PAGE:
“The Wolf Lords is definitely a novel for adults. Its dark themes and strains of graphic violence give it an edge. I was easily invested in the story right from the beginning. The vivid imagery and the realistic descriptions just lured me right in and had me reading on until the very end. The story itself is very complex and has layers upon layers of plot that I loved to uncover. The character development was simply amazing. The Fenrir Brotherhood was an enigma that I was very interested in and I also loved the mystery behind the witch who just didn’t want to be found. I loved the flow, enjoyed the setting, and simply cannot wait for the next novel in the series. Very entertaining.” – Rabia Tanveer

“This epic fantasy is a series that had the same effect The Lord of the Rings had on me. The narrative is focused and the author imagines worlds where conflict thrives easily and creates powerful factions with conflicting interests and characters that are sophisticated. The Wolf Lords explores the role played by The Fenrir Brotherhood, an ancient order of sorcerers with dreadful secrets, in a phenomenal conflict. The action is intense and pulsating and the scenes are so beautifully written that they leave vivid images in the minds of readers. F.T. McKinstry establishes a unique, strong signature in the genre of epic fantasy with a series that will set readers on an exciting adventure.” – Christian Sia

“Written for adults due to its dark nature and graphic violence, this is also a highly political and complex tale… The depth of the reading experience is very worthwhile as author F. T. McKinstry puts a lot into the worldbuilding, lore, and history of this setting, giving traditional fantasy fans a lot to sink their teeth into. Different factions have their own ideas about how the world, and the other worlds beyond it, should be run or destroyed, and it’s this mixture of powerful forces which gives the story its excitement. Overall, The Wolf Lords is a superbly told immersive fantasy novel sure to please hardcore fans the world over.” – K.C. Finn

“This is a story that explores the allure of power and the ills that come with it. Conflict is developed at multiple levels and it is interesting how the author builds segments of power and creates powerful groups to oppose each other. The language is unique and the people inhabiting the worlds the author creates have a unique way of naming things. While the characters are drawn from different worlds, the author imbues them with a realism that makes them not so very different from mortals. A sophisticated plot with compelling characters and gorgeous prose. The Wolf Lords follows the tale of an ancient order poised to redeem a world quickly falling apart. It is intense and deeply moving.” – Romuald Dzemo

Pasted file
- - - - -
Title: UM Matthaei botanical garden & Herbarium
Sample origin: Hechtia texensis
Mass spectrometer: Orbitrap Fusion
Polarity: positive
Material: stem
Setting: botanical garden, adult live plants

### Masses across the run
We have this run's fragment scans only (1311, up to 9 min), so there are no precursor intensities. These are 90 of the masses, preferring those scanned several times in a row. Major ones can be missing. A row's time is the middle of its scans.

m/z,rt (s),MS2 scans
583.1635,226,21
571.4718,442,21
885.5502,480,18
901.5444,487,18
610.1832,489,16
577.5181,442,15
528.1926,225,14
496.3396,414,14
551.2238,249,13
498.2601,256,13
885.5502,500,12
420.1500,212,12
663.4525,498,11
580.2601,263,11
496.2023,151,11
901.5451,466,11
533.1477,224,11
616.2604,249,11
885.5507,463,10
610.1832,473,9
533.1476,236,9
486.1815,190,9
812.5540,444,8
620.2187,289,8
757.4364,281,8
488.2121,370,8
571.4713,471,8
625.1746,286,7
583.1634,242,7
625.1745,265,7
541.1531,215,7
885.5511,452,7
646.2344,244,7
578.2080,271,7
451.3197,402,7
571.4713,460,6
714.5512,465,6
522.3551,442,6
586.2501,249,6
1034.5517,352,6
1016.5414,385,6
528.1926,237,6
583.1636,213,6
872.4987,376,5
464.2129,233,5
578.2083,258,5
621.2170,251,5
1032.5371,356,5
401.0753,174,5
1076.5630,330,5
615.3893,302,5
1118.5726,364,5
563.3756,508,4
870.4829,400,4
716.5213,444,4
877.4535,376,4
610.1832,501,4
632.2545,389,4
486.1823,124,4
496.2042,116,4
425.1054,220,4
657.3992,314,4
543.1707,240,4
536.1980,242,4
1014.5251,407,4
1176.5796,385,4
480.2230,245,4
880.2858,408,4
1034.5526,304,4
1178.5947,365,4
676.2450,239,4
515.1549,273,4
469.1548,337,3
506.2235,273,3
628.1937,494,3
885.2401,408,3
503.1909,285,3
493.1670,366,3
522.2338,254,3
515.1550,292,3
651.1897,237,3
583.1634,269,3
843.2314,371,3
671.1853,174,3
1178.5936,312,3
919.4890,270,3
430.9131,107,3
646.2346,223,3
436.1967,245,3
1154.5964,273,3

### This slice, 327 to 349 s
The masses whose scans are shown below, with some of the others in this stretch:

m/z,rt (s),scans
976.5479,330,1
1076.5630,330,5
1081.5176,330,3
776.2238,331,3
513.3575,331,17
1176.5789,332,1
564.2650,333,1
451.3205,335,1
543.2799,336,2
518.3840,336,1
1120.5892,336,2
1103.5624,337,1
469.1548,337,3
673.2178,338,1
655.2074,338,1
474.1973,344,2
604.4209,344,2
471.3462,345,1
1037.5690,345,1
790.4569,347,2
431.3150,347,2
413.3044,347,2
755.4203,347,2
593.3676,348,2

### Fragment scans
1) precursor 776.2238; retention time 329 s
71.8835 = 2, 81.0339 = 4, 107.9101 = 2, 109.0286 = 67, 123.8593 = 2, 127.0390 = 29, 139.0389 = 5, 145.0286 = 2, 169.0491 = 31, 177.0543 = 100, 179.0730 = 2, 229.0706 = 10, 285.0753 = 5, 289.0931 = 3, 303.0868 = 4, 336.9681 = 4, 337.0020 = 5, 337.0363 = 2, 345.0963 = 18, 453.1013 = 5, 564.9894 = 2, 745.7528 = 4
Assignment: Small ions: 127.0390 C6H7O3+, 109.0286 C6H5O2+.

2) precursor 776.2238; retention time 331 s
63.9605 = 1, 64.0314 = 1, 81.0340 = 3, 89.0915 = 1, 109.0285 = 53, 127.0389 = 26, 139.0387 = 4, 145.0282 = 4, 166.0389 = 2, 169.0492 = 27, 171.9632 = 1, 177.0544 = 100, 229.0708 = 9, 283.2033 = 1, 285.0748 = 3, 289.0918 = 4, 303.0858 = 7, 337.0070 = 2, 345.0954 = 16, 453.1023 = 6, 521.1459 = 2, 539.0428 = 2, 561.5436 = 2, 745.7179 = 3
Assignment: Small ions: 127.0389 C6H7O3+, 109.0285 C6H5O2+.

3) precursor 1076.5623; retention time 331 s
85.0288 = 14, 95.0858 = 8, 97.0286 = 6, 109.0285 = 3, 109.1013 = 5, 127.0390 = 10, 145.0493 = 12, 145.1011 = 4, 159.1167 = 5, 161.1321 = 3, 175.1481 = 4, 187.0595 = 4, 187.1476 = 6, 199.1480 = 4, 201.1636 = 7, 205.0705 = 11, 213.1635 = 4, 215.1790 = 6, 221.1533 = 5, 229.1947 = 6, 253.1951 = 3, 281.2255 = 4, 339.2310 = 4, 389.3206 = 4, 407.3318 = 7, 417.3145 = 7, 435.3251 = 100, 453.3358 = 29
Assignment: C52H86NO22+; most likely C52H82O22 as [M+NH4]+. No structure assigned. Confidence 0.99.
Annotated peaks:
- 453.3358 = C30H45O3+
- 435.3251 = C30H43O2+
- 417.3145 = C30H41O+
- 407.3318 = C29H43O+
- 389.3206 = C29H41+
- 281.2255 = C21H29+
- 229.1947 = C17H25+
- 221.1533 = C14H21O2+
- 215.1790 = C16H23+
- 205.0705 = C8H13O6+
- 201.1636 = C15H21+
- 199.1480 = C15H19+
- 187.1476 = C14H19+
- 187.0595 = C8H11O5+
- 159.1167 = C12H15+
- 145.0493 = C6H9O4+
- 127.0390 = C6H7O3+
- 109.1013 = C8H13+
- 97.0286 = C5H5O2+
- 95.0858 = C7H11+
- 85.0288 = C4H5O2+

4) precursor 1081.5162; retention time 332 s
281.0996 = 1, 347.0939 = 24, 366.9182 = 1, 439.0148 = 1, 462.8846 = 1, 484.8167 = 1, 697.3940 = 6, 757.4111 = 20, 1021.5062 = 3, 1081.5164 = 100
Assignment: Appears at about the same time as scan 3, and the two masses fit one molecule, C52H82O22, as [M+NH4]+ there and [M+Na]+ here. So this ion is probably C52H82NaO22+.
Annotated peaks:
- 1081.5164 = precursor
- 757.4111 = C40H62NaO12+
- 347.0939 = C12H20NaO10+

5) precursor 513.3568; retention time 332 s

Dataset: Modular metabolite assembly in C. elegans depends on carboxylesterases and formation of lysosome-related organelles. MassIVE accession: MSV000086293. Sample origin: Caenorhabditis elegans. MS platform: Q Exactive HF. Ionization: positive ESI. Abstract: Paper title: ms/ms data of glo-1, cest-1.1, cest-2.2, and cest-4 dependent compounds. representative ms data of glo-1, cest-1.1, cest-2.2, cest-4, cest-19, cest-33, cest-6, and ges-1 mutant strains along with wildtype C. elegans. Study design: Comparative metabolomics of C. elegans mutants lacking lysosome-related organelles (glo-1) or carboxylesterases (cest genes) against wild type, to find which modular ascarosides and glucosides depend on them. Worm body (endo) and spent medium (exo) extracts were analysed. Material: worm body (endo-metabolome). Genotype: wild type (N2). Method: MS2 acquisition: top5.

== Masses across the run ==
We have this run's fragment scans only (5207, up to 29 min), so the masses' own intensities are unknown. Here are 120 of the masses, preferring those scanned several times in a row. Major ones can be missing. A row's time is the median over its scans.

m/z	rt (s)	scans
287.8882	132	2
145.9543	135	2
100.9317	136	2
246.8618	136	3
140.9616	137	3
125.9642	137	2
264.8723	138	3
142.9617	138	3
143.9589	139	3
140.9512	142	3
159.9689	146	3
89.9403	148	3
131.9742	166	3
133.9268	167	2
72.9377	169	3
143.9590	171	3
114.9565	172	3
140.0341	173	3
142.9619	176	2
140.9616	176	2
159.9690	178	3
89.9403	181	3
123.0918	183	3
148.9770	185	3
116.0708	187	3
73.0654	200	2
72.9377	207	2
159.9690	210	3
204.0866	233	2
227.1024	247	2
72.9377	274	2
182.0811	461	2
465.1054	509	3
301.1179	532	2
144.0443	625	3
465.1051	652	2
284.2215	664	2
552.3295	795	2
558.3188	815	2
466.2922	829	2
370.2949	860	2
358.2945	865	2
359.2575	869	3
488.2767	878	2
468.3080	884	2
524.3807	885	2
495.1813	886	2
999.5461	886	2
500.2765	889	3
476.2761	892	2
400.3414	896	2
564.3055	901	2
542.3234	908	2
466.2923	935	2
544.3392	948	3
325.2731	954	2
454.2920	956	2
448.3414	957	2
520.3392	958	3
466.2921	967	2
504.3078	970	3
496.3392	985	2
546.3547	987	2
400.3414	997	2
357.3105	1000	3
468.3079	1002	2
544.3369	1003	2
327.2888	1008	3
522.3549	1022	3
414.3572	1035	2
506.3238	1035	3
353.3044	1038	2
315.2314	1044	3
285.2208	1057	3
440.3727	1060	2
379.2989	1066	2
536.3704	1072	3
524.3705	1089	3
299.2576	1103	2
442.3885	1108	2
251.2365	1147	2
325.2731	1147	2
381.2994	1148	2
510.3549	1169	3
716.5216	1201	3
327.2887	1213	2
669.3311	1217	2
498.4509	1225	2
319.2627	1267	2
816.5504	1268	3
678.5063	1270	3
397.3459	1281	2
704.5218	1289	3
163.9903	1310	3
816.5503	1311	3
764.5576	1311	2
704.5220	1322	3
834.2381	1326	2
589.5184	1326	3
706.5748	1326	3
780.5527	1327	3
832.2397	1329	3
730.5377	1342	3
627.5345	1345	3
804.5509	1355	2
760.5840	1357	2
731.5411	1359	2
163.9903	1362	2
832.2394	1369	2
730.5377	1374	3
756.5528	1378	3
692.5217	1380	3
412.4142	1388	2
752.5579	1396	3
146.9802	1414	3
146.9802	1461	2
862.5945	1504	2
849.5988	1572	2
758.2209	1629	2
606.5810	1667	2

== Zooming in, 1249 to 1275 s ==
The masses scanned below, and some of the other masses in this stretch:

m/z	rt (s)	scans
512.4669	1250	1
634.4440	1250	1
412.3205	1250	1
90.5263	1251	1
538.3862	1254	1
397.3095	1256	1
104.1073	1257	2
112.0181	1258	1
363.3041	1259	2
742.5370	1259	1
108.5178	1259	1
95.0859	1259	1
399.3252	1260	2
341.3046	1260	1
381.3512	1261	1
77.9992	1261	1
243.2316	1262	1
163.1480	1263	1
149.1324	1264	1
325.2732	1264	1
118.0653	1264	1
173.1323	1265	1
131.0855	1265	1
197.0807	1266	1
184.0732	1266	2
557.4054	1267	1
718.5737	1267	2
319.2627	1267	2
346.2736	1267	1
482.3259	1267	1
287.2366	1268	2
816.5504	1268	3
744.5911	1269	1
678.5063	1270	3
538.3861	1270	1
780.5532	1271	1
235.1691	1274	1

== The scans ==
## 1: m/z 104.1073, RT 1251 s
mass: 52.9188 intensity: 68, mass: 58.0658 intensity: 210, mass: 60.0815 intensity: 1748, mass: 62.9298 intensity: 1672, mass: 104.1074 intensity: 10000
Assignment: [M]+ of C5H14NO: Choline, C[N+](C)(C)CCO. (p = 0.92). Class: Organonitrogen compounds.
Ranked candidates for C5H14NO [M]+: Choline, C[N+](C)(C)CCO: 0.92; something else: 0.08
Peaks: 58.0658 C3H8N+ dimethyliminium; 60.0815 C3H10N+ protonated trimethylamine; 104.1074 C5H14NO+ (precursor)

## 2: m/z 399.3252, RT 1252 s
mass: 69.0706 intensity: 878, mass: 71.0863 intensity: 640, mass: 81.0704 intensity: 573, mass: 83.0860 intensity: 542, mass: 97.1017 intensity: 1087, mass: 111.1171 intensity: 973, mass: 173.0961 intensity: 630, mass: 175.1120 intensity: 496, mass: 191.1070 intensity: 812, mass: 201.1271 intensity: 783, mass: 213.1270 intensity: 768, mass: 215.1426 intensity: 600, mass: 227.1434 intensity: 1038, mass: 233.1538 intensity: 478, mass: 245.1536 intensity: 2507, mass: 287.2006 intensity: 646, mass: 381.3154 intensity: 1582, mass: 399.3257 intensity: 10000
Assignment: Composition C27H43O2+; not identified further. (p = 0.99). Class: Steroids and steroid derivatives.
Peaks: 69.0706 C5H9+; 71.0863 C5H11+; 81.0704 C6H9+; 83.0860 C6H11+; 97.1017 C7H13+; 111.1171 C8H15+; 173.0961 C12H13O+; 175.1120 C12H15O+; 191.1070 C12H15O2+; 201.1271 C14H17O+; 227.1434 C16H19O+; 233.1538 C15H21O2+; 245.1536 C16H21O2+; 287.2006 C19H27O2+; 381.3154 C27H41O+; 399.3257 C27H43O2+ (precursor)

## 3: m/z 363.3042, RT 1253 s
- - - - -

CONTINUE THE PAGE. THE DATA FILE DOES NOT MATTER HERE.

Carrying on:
Check out the full reviews on the Readers’ Favorite Review Page.

Little Tree, by F.T. McKinstry

The Wolf Lords Cover ArtThe Destroyer of the Math Gate has not been idle in the sun’s turn since he nearly defeated the Fylking, his ancient enemies. Wounded, bitter and bent on reprisal, the immortal warlock has gathered an army. He has acquired a spell that will damage the veil between the worlds. And he is waiting.

The Fenrir Brotherhood is an ancient order of sorcerers who serve the Wolf Gods of the North. Haunted by a dark history, the brotherhood keeps to itself—or so it is generally believed. But the older something is, the more secrets it keeps, and the Wolf Lords have not only unleashed an army of demons across the land, but also let the Destroyer in.

When the Veil falls, war erupts and the realm is faced with legions of Otherworld beings, it is left to a sorcerer hunted by the Wolf Lords and a company of King’s Rangers broken by grief and trauma to find a hedge witch whose secrets could change everything.

Unfortunately, she is hiding between the worlds.

Read for free with Kindle Unlimited.
Amazon

Little Tree, by F.T. McKinstry

Outpost Cover ArtOutpost, Book One in The Fylking.

A race of immortal warriors who live by the sword.
A gate between the worlds.
Warriors, royals, seers and warlocks living in uneasy peace on one side of the Veil.
Until now.

“The tone is excellent, reminiscent of some of the earliest examples of grim Norse fantasy.” – G.R. Matthews, Fantasy Faction
Finalist, SPFBO 2016

Read for free with Kindle Unlimited.

© F.T. McKinstry 2019. All Rights Reserved.